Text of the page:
Here, we report on the thermophilic campylobacterium, strain EPR55-1T, belonging to the novel genus Nitrosophilus, and evaluate the taxonomic assignment using a comprehensive approach based on whole genome sequence of the phylum “Campylobacterota”.

Materials and methods

Sample collection, enrichment and purification

The sample of a sulfide chimney structure was collected from the Bio9 deep-sea hydrothermal vent on the East Pacific Rise (9.83° N 104.28° W, water depth 2,511 m) by HOV Alvin during the AT26-23 scientific cruise aboard the R/V Atlantis in 2014. The interior part of the chimney sample was mixed anaerobically with 25 ml sterilized seawater containing 0.05% (w/v) neutralized sodium sulfide in 100 ml glass bottles (Schott Glaswerke) soon after HOV Alvin was recovered. The bottle was then tightly sealed with a butyl-rubber stopper under a gas phase of 100% N2 (0.2 MPa) and stored at 4°C until use. For enrichment, 100 μl of the resultant slurry was inoculated into 15 ml test tubes containing 3 ml MMJHS medium [21]. MMJHS medium contained 1 g NaHCO3, 1 g Na2S2O3·5H2O and 1 g NaNO3, 10 g S0 per liter MJ synthetic seawater. The medium was prepared under a H2/CO2 (80:20, v/v) gas phase (0.3 MPa). Growth of thermophiles was observed after one day at 55°C. Strain EPR55-1T was isolated using the dilution-to-extinction technique [22] with MMJHS medium at 55°C. The purity was confirmed with a routine microscopic examination and by repeated partial sequencing of 16S rRNA gene using several PCR primers [23].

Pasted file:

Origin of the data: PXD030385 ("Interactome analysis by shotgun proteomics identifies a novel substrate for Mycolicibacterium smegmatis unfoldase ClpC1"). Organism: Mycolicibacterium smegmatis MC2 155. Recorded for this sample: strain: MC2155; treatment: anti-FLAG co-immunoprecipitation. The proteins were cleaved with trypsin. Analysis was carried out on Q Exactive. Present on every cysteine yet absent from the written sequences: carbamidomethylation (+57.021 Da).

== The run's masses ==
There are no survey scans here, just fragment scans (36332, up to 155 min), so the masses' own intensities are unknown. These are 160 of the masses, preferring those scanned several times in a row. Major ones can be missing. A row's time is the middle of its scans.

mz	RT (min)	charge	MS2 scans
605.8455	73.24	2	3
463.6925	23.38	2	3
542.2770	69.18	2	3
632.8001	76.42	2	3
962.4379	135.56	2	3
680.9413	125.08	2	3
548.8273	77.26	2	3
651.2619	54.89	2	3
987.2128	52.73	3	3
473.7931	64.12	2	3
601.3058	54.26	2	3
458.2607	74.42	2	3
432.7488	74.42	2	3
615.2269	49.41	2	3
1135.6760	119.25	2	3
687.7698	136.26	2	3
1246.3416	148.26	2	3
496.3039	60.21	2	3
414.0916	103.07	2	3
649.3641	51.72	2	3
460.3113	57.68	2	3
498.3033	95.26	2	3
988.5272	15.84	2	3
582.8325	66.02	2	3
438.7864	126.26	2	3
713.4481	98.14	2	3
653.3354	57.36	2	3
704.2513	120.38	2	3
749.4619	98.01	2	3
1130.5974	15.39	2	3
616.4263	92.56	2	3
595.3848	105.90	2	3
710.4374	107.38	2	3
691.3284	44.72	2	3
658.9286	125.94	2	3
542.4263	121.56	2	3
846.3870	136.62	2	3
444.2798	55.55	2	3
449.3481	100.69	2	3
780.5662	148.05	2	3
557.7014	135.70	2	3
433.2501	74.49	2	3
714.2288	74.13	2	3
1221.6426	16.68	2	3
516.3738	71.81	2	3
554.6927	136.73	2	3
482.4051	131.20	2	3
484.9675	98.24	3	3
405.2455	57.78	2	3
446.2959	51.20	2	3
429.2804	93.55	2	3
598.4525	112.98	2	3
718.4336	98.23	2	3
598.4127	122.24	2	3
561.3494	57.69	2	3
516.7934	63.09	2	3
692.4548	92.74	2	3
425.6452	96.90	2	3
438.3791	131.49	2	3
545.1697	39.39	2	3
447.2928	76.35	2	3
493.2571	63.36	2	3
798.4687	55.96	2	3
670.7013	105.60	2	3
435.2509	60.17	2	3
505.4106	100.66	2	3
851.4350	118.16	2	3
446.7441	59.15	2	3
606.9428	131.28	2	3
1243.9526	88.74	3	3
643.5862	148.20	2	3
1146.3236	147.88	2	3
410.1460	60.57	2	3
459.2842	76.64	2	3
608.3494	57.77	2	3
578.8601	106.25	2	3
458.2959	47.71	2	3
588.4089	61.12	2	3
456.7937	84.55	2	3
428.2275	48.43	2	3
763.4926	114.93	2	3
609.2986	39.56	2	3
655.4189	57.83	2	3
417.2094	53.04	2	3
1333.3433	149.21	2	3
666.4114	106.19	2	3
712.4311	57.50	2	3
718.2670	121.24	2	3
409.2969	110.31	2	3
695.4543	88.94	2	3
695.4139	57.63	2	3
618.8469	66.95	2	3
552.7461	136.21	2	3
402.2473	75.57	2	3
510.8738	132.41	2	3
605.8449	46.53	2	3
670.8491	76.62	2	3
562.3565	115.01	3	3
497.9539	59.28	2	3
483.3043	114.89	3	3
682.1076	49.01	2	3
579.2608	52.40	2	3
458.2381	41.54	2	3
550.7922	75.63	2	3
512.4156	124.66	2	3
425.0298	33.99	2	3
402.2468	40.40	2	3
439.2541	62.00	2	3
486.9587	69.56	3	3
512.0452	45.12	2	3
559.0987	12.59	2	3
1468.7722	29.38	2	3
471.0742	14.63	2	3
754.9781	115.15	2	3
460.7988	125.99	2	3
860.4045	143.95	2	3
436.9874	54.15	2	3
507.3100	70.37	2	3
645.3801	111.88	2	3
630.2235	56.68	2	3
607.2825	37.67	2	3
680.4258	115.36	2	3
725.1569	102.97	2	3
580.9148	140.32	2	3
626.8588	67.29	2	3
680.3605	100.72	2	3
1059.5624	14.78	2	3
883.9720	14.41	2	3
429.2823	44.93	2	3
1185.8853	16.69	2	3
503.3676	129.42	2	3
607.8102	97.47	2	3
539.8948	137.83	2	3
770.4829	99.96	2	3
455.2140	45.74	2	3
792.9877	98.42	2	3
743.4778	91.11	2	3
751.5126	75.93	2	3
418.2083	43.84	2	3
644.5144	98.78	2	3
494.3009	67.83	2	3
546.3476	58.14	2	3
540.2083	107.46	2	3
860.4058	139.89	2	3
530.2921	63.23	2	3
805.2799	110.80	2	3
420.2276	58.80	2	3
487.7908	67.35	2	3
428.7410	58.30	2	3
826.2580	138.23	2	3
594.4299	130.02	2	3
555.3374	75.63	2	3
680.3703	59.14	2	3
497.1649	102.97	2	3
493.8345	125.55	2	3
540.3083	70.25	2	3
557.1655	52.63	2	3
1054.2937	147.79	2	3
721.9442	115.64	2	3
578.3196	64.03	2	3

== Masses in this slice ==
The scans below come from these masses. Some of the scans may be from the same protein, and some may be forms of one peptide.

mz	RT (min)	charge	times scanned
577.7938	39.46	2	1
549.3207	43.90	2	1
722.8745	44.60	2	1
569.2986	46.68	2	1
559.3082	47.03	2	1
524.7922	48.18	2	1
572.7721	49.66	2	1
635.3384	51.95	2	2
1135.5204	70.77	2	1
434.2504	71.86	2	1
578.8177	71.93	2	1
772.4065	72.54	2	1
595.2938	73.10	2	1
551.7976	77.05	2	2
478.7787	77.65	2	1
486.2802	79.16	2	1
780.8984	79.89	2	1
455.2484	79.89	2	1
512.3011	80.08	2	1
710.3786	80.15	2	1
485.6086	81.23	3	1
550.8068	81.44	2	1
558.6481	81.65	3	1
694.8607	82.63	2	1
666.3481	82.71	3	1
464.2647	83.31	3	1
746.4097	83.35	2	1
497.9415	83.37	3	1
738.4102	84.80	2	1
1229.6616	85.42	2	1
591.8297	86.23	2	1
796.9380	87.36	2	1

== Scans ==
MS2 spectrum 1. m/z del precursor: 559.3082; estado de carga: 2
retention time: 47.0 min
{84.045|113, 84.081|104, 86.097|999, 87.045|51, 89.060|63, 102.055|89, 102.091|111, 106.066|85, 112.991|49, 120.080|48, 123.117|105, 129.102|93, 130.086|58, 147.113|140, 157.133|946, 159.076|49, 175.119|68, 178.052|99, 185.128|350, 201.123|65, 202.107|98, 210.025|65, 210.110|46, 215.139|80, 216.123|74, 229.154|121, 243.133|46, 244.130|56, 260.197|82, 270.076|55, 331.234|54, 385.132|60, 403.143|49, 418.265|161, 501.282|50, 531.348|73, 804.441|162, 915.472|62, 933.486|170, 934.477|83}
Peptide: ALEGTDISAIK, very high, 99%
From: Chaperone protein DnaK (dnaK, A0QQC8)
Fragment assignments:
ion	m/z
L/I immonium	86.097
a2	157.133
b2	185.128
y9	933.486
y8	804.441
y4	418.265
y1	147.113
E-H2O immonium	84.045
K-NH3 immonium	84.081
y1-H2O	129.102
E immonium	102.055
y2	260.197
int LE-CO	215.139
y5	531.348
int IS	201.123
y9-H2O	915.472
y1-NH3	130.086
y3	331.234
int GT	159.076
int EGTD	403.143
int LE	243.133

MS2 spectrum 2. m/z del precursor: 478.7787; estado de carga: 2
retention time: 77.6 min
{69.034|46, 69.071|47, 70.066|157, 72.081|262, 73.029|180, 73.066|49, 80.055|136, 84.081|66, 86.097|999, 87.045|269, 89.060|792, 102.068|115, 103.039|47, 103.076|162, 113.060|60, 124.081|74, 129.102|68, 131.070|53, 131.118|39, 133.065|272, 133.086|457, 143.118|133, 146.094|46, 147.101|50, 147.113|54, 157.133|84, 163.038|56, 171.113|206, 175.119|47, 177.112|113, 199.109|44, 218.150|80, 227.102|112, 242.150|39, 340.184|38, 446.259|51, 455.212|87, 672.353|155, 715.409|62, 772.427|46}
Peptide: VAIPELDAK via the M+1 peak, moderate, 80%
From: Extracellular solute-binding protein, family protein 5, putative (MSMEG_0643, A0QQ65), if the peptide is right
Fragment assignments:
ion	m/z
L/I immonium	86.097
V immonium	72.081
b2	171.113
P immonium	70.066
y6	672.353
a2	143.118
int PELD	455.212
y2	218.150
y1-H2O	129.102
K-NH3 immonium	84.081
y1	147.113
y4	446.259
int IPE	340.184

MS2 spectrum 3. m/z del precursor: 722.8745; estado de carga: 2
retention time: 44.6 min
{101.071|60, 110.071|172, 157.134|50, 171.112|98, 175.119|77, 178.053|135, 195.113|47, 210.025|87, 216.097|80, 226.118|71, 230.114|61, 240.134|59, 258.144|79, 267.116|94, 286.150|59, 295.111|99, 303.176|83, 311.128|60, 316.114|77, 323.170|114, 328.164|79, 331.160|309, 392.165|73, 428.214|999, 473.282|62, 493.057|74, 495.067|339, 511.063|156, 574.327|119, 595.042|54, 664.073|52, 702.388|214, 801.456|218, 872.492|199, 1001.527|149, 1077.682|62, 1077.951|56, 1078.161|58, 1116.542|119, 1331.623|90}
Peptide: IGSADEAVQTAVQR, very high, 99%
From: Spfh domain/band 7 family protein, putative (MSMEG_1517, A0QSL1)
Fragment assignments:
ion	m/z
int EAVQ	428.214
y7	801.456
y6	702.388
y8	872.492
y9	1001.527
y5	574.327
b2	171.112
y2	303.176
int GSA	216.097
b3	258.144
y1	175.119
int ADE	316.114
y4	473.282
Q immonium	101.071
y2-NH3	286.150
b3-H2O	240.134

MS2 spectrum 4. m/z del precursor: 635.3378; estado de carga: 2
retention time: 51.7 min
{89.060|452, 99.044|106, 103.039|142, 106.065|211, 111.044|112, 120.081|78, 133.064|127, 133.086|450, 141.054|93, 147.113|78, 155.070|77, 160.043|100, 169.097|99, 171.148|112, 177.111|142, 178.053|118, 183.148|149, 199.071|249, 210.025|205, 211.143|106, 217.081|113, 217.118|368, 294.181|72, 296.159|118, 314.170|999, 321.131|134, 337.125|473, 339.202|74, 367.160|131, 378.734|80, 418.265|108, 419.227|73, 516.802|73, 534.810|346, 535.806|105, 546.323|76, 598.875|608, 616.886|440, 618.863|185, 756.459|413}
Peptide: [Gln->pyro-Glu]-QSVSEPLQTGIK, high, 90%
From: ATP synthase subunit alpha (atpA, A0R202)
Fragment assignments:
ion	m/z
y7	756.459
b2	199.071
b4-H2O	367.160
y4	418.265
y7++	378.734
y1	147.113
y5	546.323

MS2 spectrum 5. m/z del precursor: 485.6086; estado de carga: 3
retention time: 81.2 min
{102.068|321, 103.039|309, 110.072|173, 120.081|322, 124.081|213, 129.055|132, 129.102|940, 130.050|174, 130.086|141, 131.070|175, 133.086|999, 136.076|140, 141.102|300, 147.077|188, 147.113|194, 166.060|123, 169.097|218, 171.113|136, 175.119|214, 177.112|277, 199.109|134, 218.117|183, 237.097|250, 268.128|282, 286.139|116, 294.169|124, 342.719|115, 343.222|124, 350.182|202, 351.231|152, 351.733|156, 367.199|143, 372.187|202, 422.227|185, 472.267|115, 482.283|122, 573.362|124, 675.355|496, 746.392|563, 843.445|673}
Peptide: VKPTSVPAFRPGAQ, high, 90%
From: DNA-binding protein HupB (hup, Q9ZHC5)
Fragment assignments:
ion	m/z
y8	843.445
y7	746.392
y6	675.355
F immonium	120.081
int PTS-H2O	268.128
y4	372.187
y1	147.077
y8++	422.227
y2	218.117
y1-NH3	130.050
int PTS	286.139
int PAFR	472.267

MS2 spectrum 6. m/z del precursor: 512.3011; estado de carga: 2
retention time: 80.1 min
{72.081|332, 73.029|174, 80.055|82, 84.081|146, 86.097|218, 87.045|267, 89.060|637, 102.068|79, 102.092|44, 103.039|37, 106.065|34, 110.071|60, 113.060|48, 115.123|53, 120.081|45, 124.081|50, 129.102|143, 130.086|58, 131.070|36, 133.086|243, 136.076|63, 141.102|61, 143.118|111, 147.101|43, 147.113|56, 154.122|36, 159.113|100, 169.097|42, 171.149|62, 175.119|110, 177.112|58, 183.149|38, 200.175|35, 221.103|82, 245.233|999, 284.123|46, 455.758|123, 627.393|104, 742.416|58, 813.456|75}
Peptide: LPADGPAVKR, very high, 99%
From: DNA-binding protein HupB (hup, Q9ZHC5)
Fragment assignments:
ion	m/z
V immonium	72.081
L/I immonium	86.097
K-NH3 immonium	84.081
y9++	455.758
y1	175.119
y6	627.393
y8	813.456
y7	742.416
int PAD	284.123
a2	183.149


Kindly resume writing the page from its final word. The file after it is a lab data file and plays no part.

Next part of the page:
Morphology and growth characteristics

Cells were observed using the ZEISS Axiophot microscope (Carl Zeiss Co., Oberkochen, Germany). For transmission electron microscopy, cells grown in MMJHS medium at 60°C in the late-exponential phase were stained with 1% (v/v) phosphotungstic acid. Micrographs were obtained using JEM-1011 transmission electron microscope (JEOL, Tokyo, Japan).